It has become a cross-generational revolt. Baby-boomers embraced by the generous French social welfare system want to protect treasured benefits long into retirement. Their children do not believe they should pay to keep the system in place - unless they too benefit from it.
Shaking France, a revolt both angry and mellow, Elaine Sciolino
…there is something in the argument that in this most conservative and reform-resistant of nations, where citizens can feel both oppressed by an omnipresent state and reliant on it for their sense of security (or even identity), strikes and marches act as a kind of national therapy.
Strikes: French national therapy, John Henley
On language learning and Chinese
…language study is like mountaineering: you reach one crest, only to discover you are still in the foothills; you scale the next big peak only to find another, far higher one further ahead. But for exactly the same reason, it can be very satisfying to look back at all the ground you have covered.
Two big differences between learning Chinese and any other language are the tones and the characters. Mandarin has a far wider range of characters than English (more than 4,000 ideograms are commonly used, compared with the 26 letters of the alphabet) but a far narrower range of syllables.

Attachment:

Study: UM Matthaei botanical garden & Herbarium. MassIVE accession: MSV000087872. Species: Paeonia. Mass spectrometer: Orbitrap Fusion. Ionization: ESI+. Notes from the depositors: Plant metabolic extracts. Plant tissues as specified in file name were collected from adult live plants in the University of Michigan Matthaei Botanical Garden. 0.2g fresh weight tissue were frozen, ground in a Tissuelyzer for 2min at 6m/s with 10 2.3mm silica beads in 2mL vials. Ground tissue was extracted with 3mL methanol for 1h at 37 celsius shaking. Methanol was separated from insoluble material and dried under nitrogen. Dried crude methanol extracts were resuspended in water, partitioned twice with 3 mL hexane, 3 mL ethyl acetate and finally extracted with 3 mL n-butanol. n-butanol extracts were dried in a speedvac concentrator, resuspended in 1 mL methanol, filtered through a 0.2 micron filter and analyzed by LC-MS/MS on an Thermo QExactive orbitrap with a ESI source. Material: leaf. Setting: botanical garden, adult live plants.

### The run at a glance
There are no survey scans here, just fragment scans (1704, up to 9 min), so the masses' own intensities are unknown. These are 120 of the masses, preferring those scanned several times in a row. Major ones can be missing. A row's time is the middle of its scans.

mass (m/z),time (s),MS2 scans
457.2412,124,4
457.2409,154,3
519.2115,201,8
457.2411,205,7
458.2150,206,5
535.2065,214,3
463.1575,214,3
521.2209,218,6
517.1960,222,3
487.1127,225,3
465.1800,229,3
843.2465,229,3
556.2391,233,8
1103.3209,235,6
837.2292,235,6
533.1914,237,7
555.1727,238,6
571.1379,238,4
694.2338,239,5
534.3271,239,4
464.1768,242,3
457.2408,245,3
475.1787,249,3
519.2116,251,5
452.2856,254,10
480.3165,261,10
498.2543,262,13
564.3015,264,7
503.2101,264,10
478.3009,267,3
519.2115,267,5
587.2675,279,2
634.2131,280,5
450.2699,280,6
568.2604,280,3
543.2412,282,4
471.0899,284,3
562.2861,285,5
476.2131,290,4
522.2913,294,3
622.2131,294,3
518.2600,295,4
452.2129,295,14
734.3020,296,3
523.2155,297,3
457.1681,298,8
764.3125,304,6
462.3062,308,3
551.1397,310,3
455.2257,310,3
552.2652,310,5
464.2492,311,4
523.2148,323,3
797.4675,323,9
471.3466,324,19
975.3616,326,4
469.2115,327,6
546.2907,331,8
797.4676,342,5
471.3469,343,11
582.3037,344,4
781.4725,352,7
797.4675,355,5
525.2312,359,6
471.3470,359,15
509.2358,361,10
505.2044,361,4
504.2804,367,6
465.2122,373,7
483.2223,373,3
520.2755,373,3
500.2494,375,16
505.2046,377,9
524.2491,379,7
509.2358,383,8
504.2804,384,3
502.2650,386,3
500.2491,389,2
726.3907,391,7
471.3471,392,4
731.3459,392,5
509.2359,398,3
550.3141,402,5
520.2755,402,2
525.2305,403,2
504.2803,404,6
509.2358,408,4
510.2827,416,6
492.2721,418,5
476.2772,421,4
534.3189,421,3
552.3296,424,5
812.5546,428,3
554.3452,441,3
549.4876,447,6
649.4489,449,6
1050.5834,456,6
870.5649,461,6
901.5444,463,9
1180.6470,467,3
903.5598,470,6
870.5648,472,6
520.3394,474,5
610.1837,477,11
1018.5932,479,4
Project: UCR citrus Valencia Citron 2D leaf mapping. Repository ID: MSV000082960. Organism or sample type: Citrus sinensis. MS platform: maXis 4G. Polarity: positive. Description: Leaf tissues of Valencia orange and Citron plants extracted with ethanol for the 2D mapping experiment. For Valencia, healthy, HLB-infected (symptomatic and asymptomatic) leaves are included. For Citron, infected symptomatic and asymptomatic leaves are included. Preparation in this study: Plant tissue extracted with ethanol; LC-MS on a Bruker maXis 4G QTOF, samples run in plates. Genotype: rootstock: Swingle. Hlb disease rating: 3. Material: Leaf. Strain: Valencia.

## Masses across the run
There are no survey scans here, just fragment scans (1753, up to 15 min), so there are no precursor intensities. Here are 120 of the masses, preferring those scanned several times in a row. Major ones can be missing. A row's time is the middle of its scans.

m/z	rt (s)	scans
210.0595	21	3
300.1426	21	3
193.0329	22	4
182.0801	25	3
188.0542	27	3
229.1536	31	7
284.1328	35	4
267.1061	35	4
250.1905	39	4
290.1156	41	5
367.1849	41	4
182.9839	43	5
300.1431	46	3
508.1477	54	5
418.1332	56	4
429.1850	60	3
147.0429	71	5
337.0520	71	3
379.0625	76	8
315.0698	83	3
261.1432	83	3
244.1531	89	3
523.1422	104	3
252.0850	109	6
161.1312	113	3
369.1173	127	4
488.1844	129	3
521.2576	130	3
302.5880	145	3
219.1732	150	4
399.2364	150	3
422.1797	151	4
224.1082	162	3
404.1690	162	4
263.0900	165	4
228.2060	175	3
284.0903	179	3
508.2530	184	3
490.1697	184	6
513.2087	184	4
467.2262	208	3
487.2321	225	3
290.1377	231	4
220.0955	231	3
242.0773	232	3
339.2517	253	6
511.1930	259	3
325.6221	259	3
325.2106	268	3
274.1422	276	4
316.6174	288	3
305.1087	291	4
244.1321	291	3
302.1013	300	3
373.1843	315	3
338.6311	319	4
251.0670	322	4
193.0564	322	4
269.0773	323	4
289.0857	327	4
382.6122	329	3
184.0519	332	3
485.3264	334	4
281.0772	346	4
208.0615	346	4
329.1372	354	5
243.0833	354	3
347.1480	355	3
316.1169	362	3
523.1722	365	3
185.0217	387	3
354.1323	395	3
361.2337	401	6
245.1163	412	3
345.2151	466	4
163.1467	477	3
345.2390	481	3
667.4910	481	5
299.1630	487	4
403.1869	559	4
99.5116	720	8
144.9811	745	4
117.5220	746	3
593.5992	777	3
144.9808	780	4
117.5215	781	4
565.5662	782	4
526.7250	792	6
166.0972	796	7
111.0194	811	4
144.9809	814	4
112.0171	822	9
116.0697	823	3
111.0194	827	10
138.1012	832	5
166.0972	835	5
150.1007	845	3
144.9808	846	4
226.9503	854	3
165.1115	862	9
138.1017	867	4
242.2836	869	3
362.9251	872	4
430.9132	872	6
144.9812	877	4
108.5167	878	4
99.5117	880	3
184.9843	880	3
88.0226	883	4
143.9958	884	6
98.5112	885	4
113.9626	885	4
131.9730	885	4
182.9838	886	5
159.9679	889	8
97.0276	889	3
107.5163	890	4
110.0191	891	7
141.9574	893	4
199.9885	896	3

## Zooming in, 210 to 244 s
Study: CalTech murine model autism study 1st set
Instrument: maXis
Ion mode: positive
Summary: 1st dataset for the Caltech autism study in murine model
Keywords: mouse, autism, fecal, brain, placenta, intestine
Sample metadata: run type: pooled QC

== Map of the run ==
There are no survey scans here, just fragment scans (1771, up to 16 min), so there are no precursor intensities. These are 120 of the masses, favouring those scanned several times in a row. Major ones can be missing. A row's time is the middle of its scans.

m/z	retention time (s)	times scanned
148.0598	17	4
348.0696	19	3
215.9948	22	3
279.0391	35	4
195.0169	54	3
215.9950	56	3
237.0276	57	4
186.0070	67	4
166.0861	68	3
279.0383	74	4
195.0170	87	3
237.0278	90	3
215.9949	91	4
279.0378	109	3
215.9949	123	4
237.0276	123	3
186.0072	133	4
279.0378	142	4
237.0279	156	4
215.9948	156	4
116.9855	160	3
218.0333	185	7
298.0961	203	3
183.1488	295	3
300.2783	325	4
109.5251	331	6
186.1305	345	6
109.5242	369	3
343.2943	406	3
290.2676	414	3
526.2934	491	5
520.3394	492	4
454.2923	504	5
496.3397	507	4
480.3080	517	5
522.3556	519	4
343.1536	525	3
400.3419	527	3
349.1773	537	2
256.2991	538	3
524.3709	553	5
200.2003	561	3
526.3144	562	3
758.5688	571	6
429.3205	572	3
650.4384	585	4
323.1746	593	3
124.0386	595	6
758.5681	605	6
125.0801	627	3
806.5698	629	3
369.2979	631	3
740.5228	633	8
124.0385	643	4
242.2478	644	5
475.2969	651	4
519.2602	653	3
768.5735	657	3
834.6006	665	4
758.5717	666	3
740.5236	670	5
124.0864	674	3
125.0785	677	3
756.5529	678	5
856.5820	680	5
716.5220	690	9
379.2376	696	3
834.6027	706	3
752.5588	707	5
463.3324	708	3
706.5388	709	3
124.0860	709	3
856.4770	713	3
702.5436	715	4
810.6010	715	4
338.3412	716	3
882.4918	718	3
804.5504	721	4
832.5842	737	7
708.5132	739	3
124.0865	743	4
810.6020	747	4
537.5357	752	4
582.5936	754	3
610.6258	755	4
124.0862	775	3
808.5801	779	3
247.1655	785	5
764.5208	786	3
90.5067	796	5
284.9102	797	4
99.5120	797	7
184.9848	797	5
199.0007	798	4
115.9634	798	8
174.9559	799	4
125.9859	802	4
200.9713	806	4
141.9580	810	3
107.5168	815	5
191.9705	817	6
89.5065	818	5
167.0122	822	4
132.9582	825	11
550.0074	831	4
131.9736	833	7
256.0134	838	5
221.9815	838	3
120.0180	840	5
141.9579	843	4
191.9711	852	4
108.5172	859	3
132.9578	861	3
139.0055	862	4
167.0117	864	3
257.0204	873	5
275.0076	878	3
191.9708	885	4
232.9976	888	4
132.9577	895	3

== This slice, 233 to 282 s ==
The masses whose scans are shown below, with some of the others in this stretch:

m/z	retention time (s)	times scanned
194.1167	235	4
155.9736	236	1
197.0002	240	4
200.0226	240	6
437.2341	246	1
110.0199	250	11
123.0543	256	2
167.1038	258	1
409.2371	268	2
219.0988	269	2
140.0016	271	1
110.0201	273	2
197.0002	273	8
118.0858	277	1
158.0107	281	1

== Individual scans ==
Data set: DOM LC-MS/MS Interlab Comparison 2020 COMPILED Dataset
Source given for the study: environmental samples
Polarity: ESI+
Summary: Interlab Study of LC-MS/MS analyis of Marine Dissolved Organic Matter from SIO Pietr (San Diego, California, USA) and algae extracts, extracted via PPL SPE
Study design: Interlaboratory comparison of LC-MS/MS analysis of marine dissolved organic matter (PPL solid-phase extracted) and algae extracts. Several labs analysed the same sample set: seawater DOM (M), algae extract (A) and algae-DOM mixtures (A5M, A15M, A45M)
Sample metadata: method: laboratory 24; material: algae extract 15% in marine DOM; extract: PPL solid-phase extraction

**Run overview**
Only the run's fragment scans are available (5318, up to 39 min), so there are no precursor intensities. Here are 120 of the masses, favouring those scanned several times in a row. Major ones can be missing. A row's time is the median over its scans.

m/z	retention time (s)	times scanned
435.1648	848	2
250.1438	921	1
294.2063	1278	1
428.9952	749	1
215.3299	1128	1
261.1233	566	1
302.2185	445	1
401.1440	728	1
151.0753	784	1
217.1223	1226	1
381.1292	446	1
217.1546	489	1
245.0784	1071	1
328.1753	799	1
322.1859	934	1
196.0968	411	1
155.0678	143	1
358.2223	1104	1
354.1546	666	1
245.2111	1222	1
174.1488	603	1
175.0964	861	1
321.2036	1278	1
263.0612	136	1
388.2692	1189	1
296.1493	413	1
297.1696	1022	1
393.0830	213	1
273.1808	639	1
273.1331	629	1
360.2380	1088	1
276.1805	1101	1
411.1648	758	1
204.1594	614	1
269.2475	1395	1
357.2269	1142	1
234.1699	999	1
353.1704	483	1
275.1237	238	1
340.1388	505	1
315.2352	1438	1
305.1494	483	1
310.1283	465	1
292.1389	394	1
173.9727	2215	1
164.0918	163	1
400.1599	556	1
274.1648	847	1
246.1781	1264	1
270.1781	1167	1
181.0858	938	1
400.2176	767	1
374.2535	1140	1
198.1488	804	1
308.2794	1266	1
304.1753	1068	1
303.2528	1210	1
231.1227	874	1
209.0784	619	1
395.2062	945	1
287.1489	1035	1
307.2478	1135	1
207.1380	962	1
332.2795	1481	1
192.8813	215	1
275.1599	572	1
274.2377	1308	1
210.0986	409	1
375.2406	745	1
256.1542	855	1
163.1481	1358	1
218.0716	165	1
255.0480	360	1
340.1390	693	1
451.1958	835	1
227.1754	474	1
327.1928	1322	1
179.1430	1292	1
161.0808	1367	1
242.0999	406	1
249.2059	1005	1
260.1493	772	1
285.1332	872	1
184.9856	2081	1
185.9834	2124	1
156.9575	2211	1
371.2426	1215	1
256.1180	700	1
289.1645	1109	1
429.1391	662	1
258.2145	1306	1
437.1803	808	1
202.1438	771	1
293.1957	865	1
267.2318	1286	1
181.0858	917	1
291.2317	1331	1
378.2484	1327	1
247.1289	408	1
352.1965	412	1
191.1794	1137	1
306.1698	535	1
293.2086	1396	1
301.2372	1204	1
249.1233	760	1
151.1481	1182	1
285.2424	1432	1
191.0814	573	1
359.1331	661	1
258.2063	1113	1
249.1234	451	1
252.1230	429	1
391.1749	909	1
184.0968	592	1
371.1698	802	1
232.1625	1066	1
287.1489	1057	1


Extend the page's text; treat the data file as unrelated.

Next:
As my erudite predecessor the classical scholar John Gittings put it: "Chinese is rich in vocabulary but phonetically impoverished." To distinguish between identical phonemes, Mandarin uses tones - four of them. And as a foreigner who struggles to hit the right note even in karaoke, it is the tones that get me every time.
Empire of signs, Jonathan Watt
In becoming so catastrophically engaged in the Middle East, making the region its overwhelming global priority, it downgraded the importance of everywhere else, taking its eye off the ball in a crucial region such as east Asia, which in the long run will be far more important to the US's strategic interests than the Middle East.
The overwhelming preoccupation of the Bush administration (and Blair for that matter) with Iraq, the Middle East and Islam, speaks of a failure to understand the deeper forces that are reshaping the world and an overriding obsession with realising and exploiting the US's temporary status as the sole global superpower. Such a myopic view can only hasten the decline of the